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August 1, 2009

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Steel mills should accept one ore price

CHINA wants all of the country's steel makers to accept a single ore import price once the price for this year is determined.

The measure aims to regulate excess iron ore imports by small steel makers and intermediary traders, which have hampered ore negotiations by creating unnecessary demand.

The China Iron and Steel Association has proposed an import system to force traders and mills to buy ore at a unified benchmark price agreed with foreign miners, and traders could charge a 3-to-5-percent fee for resale, Luo Bingsheng, vice chairman of the CISA, said yesterday.

The steel industry group said foreign miners are encouraging spot sales to China, leading to excess imports and distorting China's actual demand. Spot imports account for 83 percent of China's ore purchase so far this year, it said. The country's iron ore imports surged 29 percent in the first half, mainly driven by speculative buying from smaller mills and trading companies in recent months.

China's negotiation position has been hurt by rising spot ore prices, which were below contract prices in May when Japan first accepted the 33-percent cut but have now exceeded them.

The CISA also expects a "reasonable" solution in the protracted iron ore price negotiations with global miners while it blamed speculative trading for hindering the talks.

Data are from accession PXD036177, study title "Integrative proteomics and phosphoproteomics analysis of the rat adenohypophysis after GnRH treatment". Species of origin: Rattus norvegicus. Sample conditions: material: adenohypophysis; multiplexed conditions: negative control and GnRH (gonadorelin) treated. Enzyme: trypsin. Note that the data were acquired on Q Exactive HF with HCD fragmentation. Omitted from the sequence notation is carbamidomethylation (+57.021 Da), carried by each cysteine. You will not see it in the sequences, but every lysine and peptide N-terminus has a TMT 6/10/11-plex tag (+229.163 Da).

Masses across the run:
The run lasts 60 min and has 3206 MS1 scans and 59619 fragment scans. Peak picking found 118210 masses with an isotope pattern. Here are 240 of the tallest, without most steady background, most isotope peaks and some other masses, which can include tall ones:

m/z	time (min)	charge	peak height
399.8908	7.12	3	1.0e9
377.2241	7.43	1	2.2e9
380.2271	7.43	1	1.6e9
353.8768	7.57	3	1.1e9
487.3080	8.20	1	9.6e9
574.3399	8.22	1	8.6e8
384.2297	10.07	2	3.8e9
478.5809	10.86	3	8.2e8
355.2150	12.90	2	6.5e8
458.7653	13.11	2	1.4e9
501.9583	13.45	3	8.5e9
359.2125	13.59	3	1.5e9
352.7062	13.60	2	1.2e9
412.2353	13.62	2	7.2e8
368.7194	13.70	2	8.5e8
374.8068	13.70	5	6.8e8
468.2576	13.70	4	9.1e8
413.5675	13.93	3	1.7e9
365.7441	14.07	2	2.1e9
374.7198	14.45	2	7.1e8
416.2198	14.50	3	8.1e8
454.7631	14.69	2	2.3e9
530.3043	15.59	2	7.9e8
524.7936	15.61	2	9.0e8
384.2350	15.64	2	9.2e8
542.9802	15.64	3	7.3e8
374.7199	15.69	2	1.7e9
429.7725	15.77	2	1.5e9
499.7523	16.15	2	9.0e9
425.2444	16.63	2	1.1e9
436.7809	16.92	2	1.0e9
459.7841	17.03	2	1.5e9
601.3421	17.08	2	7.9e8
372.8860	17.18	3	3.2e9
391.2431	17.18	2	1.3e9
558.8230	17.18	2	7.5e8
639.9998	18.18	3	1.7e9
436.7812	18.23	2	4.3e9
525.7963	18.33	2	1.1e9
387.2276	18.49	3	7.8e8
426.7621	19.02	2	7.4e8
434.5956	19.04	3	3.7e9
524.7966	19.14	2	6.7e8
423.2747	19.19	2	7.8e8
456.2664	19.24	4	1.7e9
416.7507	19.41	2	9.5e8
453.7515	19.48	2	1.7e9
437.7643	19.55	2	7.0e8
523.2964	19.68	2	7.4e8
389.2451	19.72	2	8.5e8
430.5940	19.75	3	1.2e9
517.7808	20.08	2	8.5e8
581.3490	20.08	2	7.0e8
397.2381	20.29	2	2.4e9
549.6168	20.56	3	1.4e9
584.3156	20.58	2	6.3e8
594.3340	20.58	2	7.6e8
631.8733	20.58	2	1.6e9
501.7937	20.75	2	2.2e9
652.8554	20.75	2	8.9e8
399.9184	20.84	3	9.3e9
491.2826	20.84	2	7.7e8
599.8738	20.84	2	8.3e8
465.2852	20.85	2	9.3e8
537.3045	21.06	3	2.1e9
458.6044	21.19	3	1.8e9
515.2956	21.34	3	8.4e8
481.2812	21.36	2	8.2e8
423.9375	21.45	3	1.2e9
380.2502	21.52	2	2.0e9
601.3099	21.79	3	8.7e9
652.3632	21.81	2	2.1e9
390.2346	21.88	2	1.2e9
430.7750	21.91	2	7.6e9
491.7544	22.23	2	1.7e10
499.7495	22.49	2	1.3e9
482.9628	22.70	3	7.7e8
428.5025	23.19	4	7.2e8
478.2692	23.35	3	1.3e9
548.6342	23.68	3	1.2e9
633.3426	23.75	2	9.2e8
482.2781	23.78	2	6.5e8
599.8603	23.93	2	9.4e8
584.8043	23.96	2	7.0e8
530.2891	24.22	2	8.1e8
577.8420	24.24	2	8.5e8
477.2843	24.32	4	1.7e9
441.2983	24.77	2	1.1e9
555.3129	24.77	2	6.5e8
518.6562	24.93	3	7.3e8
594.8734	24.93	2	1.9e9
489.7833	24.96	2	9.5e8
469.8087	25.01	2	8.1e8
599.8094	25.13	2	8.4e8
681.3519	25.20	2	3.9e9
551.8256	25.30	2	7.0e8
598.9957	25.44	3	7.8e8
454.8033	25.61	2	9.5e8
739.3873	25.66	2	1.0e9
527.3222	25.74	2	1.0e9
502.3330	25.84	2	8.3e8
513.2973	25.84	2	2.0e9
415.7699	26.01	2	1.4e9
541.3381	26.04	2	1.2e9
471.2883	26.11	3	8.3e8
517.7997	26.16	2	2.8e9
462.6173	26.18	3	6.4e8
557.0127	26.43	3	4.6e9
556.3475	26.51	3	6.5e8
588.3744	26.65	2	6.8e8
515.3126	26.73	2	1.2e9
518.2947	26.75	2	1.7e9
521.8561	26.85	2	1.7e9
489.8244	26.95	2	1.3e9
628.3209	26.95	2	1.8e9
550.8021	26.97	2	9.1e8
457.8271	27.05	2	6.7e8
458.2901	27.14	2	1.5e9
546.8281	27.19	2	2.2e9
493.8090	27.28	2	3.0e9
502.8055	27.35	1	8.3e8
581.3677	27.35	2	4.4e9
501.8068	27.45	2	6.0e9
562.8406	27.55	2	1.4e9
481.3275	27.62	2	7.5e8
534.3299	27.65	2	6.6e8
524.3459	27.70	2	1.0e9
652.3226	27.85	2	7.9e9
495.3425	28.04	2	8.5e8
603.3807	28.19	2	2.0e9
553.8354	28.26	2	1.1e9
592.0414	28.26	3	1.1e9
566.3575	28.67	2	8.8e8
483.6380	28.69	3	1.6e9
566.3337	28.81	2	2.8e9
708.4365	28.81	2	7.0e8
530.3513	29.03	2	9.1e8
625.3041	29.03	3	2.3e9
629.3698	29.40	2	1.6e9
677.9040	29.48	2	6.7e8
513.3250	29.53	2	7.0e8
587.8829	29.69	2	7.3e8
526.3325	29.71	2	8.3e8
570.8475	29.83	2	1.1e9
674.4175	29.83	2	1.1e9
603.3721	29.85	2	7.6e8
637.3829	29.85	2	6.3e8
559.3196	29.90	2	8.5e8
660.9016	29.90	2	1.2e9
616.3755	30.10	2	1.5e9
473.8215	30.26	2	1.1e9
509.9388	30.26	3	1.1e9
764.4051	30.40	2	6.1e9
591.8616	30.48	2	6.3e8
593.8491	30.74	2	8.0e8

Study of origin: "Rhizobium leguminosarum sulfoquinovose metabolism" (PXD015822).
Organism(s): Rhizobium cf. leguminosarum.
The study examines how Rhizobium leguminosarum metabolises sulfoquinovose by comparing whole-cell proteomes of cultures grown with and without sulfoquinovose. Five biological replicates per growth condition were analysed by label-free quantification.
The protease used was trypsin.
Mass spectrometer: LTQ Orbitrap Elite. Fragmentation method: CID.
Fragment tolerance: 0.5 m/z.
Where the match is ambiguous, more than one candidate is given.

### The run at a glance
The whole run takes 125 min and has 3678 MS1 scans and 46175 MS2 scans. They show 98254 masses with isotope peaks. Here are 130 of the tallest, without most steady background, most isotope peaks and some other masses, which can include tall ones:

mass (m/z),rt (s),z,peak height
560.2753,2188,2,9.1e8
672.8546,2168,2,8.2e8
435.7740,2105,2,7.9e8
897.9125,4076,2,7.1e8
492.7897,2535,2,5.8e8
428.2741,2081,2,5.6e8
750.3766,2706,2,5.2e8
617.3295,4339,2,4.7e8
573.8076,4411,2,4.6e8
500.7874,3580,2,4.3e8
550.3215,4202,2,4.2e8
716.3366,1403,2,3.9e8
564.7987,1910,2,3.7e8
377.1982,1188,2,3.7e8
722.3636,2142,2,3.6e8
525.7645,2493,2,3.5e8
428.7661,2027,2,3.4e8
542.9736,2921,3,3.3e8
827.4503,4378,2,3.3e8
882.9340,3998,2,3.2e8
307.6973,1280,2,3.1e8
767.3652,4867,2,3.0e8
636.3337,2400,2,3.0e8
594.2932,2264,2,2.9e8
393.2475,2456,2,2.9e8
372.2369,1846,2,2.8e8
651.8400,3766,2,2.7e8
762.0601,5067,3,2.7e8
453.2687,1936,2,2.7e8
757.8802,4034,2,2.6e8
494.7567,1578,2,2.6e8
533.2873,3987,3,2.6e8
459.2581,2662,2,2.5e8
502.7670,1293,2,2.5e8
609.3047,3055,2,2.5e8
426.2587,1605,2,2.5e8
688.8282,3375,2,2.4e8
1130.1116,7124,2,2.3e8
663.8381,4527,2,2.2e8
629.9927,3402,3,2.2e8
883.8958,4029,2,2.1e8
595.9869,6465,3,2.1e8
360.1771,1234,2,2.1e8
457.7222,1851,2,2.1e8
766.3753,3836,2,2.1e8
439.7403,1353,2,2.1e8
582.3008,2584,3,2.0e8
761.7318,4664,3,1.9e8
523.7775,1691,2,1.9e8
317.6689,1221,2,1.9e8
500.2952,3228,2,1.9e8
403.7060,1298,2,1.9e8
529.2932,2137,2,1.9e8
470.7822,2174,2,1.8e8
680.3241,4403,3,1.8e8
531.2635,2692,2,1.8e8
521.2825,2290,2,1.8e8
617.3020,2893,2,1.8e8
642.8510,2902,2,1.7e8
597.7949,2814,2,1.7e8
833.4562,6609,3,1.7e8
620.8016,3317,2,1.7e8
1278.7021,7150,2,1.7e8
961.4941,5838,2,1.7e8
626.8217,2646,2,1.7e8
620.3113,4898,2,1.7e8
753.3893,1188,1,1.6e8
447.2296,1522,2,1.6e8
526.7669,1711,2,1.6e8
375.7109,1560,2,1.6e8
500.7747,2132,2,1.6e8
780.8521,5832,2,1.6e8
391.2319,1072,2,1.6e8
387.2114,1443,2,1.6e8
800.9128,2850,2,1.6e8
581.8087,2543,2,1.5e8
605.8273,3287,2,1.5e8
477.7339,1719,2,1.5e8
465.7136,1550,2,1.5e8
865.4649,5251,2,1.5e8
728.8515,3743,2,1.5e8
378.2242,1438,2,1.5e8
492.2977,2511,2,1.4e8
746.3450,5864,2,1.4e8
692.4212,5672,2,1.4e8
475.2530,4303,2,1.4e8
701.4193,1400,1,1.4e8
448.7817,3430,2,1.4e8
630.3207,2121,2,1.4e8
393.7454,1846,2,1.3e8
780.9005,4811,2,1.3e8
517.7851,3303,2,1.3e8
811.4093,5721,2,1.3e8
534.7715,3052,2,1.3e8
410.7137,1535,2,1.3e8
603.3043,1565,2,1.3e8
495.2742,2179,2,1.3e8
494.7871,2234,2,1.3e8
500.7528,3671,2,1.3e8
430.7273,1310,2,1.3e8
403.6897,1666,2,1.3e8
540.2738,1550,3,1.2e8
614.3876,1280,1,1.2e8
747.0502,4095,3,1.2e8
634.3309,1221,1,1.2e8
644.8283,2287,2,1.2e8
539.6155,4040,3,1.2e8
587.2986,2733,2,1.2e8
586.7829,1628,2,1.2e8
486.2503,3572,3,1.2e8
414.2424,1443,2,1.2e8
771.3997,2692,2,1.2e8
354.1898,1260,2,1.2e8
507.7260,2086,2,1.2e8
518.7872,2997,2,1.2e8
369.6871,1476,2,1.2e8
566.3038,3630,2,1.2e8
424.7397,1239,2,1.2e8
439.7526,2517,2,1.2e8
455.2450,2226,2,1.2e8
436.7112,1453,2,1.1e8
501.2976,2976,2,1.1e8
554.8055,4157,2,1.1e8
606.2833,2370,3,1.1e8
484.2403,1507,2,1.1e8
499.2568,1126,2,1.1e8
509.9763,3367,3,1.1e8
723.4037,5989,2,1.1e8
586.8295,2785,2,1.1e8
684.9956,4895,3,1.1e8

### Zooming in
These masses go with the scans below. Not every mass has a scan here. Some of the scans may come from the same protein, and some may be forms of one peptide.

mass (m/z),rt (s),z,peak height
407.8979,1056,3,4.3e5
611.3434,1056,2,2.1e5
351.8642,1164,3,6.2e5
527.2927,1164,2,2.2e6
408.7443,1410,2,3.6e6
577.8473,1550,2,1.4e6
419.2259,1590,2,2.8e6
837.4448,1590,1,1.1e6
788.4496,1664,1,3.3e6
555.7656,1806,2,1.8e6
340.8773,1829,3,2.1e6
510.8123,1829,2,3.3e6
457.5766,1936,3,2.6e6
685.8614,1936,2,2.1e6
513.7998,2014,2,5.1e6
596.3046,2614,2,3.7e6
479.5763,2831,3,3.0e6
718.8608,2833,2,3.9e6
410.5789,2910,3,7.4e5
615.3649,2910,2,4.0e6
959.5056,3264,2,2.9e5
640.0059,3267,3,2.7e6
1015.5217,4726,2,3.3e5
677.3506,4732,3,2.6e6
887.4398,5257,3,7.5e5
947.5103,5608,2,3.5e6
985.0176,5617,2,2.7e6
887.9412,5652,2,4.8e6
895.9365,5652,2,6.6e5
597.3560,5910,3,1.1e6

"We hope to see a reasonable result," Luo said at a press briefing yesterday in Beijing, adding China is seeking a win-win agreement.

The CISA, China's lead negotiator this year, is locked in the talks as it demands a deeper cut in term prices after major Japanese and South Korean steel mills accepted a 33-percent reduction offered by Australia's Rio Tinto, the world's second-largest iron ore miner.

The talks, originally meant to set prices for the year starting April, had missed a key June 30 deadline, with some Chinese mills already agreeing to a temporary 33-percent cut.

BHP Billiton, the world's No. 3 ore producer, this week said it has agreed to sell 30 percent of its volume for this year on a combination of quarterly negotiated pricing, spot market and index-based pricing, but only settled 23 percent of volume at annual contract prices.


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